The maiden alliance of the Left and the Congress in Tripura and the emergence of TIPRA Motha as a dominant force in tribal seats did not prove enough to topple the BJP from power in the state as the ruling party's development plank and ideological resonance surmounted local factors to deliver it another victory.
Among the three northeastern states that went to assembly polls, Tripura's verdict was the most keenly watched due to the high stakes for three national parties - the BJP, Congress and the Left - and the results underscored the continuity of momentum in the saffron party's favour despite the occasional setbacks it has suffered in state polls.
The BJP and its ally IPFT (Indigenous Progressive Front of Tripura) are leading on 33 of Tripura's 60 seats. The score is down by 11 from 2018, when the BJP alone won 36 seats. The IPFT had won 8.
The Left, which ruled the state for 35 years, and its new ally Congress, are leading on 14 seats, down by two.
Pradyot Kishore Debbarma's Tipra Motha, which made its debut in this election, is leading on 12 seats.
Meghalaya's new entrant Trinamul Congress is leading on five seats, and defying exit poll predictions, the Congress is leading on five seats.
The BJP was a partner in the state government but broke its alliance with the ruling National People's Party (NPP). Chief minister Conrad Sangma had hinted that the two parties can again come together in case of a hung assembly.
In Nagaland, the BJP and its partner NDPP (Nationalist Democratic Progressive Party) are leading on 37 seats – seven more than the last time. The state also has got a woman MLA – a first since Independence.
"If our 2018 victory was an endorsement of our ideological and development agenda, the win now shows its popular acceptance," a BJP leader involved in the Tripura polls said.
The party had benefited from popular anger against the Left "misrule" for 25 years in 2018 and it has now received a positive mandate for the Centre and state government's work, he added. Party sources said the BJP, like in so many other state polls, succeeded in making its overarching ideological and developmental planks and Prime Minister Narendra Modi's popular appeal the central theme of its campaign which was also helped by an organisationally weakened opposition unable to match the ruling party either in firepower or in leadership charisma. The winning momentum is important for the BJP as the crucial state of Karnataka is next headed for assembly polls, expected in May, followed by Madhya Pradesh, Rajasthan, Chhattisgarh, Telangana and Mizoram later this year.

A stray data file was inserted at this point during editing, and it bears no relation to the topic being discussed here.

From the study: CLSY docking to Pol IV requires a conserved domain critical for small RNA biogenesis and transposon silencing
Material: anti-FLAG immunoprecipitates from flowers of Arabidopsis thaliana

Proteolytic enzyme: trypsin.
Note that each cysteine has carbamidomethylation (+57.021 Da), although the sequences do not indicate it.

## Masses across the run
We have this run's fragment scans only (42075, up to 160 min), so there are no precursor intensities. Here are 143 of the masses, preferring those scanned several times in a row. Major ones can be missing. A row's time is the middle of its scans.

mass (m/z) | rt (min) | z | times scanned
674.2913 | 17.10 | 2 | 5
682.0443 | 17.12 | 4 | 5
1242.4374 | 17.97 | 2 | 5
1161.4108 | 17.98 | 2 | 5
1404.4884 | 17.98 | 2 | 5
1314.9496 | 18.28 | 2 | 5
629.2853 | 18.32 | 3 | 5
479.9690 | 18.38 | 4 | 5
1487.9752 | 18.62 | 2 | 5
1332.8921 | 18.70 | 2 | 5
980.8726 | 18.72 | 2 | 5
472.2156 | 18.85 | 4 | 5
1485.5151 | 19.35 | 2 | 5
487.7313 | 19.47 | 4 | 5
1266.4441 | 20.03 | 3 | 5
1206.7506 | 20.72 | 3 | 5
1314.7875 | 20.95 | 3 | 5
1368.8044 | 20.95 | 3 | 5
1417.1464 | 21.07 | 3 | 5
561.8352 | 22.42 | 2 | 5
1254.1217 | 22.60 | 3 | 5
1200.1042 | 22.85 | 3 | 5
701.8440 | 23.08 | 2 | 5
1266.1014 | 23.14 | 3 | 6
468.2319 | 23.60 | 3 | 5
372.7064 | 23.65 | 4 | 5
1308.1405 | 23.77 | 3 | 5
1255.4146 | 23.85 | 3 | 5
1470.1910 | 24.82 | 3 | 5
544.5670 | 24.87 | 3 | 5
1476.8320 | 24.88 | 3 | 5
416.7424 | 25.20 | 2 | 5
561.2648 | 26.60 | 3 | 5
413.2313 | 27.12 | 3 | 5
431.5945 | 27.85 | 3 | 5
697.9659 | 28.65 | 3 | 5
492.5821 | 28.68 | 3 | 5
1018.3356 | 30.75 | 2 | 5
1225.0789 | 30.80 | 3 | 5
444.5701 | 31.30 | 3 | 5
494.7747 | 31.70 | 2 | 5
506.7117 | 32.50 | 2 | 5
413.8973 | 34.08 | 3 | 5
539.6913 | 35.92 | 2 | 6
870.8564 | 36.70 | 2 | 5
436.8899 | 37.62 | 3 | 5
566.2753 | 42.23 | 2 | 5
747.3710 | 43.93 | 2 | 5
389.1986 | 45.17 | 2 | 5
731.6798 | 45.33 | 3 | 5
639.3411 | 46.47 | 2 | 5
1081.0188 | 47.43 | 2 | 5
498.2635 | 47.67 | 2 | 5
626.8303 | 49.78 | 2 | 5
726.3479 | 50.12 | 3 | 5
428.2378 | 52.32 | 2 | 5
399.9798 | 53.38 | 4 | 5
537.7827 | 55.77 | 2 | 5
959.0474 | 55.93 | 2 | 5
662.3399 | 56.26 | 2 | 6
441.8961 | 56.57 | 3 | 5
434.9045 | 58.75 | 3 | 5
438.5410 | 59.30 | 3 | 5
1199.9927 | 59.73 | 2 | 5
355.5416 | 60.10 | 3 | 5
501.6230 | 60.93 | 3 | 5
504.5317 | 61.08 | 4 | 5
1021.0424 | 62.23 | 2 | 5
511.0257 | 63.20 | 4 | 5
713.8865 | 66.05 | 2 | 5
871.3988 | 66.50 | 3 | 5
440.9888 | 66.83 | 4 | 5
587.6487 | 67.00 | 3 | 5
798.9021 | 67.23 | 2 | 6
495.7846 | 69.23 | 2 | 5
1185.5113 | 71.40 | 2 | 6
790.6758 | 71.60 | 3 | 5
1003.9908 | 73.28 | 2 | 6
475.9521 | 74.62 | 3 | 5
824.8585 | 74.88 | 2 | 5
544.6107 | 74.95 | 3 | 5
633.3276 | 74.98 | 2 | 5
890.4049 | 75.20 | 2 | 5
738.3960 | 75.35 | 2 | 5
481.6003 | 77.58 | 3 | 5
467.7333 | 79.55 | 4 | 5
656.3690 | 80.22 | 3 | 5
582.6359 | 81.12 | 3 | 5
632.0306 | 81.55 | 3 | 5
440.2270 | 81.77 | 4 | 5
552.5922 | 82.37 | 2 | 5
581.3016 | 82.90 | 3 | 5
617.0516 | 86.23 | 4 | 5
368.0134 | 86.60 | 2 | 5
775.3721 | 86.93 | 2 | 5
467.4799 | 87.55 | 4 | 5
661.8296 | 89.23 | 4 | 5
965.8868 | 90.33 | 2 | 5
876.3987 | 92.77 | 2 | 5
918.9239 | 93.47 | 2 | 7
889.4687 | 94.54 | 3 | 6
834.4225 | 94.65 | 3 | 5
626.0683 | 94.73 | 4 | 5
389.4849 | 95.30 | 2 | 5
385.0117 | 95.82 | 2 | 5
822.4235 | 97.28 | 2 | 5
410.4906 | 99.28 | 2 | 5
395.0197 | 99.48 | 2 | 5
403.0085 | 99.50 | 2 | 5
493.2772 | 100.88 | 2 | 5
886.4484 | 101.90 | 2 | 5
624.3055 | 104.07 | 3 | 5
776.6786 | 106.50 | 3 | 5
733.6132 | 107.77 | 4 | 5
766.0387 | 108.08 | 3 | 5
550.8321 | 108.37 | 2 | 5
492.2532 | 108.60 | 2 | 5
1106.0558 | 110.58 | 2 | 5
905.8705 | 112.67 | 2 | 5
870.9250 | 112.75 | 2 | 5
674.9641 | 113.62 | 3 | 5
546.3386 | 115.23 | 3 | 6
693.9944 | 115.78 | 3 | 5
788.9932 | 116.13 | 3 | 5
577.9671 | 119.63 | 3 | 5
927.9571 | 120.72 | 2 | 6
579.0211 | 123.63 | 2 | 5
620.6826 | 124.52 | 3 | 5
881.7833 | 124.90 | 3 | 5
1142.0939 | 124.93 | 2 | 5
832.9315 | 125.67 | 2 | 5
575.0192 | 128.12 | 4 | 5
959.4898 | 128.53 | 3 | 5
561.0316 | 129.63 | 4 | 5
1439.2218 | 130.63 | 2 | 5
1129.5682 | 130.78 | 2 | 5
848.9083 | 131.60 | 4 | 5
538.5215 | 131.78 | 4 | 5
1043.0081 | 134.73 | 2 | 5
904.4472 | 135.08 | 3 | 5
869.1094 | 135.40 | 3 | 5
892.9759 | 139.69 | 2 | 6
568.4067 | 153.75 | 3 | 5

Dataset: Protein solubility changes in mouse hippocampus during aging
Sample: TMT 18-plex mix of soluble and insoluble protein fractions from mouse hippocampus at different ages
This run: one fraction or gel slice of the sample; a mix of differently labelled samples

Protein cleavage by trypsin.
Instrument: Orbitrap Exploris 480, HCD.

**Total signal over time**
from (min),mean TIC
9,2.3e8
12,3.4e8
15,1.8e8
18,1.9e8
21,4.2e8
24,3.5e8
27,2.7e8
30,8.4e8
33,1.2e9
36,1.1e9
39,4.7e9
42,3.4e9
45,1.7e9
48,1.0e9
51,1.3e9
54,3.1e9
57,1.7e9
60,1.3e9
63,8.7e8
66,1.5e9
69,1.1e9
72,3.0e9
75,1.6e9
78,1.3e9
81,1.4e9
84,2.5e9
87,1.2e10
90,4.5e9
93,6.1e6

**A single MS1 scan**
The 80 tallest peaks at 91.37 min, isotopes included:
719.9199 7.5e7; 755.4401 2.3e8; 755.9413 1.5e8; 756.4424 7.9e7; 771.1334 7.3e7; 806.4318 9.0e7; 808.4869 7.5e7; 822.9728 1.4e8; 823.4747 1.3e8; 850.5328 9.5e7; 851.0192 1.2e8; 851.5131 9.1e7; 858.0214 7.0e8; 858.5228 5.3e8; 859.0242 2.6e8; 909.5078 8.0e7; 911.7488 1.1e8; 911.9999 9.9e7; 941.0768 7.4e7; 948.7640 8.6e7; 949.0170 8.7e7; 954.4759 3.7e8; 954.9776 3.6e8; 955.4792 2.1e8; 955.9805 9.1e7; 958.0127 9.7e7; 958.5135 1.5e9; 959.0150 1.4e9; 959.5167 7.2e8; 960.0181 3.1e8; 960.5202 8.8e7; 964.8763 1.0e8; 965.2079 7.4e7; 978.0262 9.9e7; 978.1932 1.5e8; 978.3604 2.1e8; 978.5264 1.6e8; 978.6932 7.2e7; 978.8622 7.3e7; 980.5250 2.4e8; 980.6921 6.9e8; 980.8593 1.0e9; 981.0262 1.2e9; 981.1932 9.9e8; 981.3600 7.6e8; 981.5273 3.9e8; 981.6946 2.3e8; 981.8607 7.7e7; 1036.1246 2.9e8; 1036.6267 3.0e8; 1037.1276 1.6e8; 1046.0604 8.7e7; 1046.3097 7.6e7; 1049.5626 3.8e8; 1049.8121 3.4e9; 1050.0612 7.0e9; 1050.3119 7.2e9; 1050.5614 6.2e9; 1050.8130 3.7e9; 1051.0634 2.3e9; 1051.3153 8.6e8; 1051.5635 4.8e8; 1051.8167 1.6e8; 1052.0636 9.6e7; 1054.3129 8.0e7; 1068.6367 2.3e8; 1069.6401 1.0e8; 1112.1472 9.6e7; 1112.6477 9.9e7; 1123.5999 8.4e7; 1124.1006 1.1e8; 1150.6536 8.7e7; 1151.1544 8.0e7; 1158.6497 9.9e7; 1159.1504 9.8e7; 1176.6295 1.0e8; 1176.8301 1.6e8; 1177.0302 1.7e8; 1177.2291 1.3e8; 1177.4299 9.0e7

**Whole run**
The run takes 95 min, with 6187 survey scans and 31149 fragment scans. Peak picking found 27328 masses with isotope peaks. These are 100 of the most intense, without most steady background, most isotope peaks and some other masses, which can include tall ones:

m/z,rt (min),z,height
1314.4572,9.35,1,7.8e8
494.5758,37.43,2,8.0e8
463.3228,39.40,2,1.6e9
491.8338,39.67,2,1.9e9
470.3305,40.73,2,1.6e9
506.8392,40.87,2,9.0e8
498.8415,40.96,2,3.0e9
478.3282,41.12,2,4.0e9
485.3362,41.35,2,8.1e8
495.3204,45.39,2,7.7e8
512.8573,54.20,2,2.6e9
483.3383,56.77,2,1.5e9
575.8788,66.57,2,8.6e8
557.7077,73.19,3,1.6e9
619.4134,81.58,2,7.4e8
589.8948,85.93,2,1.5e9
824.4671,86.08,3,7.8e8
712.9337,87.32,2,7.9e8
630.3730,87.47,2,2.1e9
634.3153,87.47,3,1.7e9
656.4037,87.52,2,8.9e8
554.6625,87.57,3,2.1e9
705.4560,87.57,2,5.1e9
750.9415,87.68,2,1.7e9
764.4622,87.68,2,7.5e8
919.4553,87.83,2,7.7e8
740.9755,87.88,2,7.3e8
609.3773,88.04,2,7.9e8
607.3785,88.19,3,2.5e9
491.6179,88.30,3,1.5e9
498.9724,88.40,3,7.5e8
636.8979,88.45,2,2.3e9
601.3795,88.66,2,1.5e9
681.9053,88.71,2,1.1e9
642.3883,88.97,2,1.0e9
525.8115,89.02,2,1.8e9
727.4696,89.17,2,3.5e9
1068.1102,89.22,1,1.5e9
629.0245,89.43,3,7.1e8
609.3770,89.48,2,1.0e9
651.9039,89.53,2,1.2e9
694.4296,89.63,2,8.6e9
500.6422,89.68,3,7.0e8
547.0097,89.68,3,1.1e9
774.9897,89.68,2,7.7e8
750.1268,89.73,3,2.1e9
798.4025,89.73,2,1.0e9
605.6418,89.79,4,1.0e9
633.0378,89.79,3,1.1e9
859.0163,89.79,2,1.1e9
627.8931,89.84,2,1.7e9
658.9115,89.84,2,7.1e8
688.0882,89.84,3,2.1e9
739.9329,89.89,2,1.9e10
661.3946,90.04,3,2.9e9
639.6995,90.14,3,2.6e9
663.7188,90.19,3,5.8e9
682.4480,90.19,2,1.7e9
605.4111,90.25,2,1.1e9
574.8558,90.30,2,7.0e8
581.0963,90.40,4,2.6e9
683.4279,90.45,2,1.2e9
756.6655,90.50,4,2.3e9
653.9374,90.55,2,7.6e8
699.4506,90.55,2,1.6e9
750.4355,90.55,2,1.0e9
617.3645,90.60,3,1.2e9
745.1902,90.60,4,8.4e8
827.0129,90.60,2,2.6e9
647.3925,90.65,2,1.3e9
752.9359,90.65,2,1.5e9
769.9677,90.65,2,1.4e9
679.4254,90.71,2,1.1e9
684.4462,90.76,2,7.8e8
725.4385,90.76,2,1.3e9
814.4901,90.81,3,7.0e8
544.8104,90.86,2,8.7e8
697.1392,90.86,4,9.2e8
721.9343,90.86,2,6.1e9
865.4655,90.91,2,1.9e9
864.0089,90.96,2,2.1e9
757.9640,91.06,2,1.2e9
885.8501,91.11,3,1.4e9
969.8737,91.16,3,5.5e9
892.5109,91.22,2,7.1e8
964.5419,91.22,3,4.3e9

The BJP-led NDA, in power in 16 states, also romped home to a facile win in Nagaland, where Nationalist Democratic Progressive Party is the senior partner.
But its ambition of emerging as a bigger player in Meghalaya was thwarted as it was leading in only three seats against the two it held in the outgoing 60-member assembly.
BJP leadership had accused Chief Minister Conrad Sangma-led government of being the country's "most corrupt" state dispensation but the two parties may now agree to do business together again. The BJP was part of his government but parted ways before the polls.
It may be a junior partner in Nagaland and remains a minor player in Meghalaya but the results in the two states will be helpful for the party in making ideological points, its leaders noted.
Accused by rivals of being "anti-minority", the BJP has succeeded in improving its vote share to nearly 19 per cent from 15.3 per cent in Nagaland and bagging over nine per cent votes in Meghalaya.
Both are largely Christian populated states and its performance will give the BJP a handy weapon to beat back the charge.
However, it is the Tripura results which will matter the most to the BJP as its win has underlined popular acceptance of the party in this erstwhile Left bastion which it won for the first time in 2018.
Its vote share as well as seat tally have come down but things were worse for the Left-Congress alliance.
The BJP appeared headed to win 32 seats in the 60-member assembly, down from 36 in 2018. The combined tally for the opposition alliance was 14 while the CPI(M) had won 16 seats in 2018 when it had fought on its own. The Congress failed to open its account last time.
A point for concern, however, for the BJP will be the rise of Pradyut Debbarma-led TIPRA Motha and the decline of its tribal ally in IPFT, which could win a lone seat this time.
The BJP also suffered the embarrassment of the loss of its own most prominent tribal face and Deputy Chief Minister Jishnu Dev Varma to his TIPRA Motha rival Subodh Deb Barma.
Party sources said their leadership may explore the probability of an alliance with Pradyut Debbarma, scion of erstwhile royal, if he gives up on his demand for a separate state of "Greater Tipraland".
Except for the headline, this story has not been edited by The Telegraph Online staff and has been published from a syndicated feed.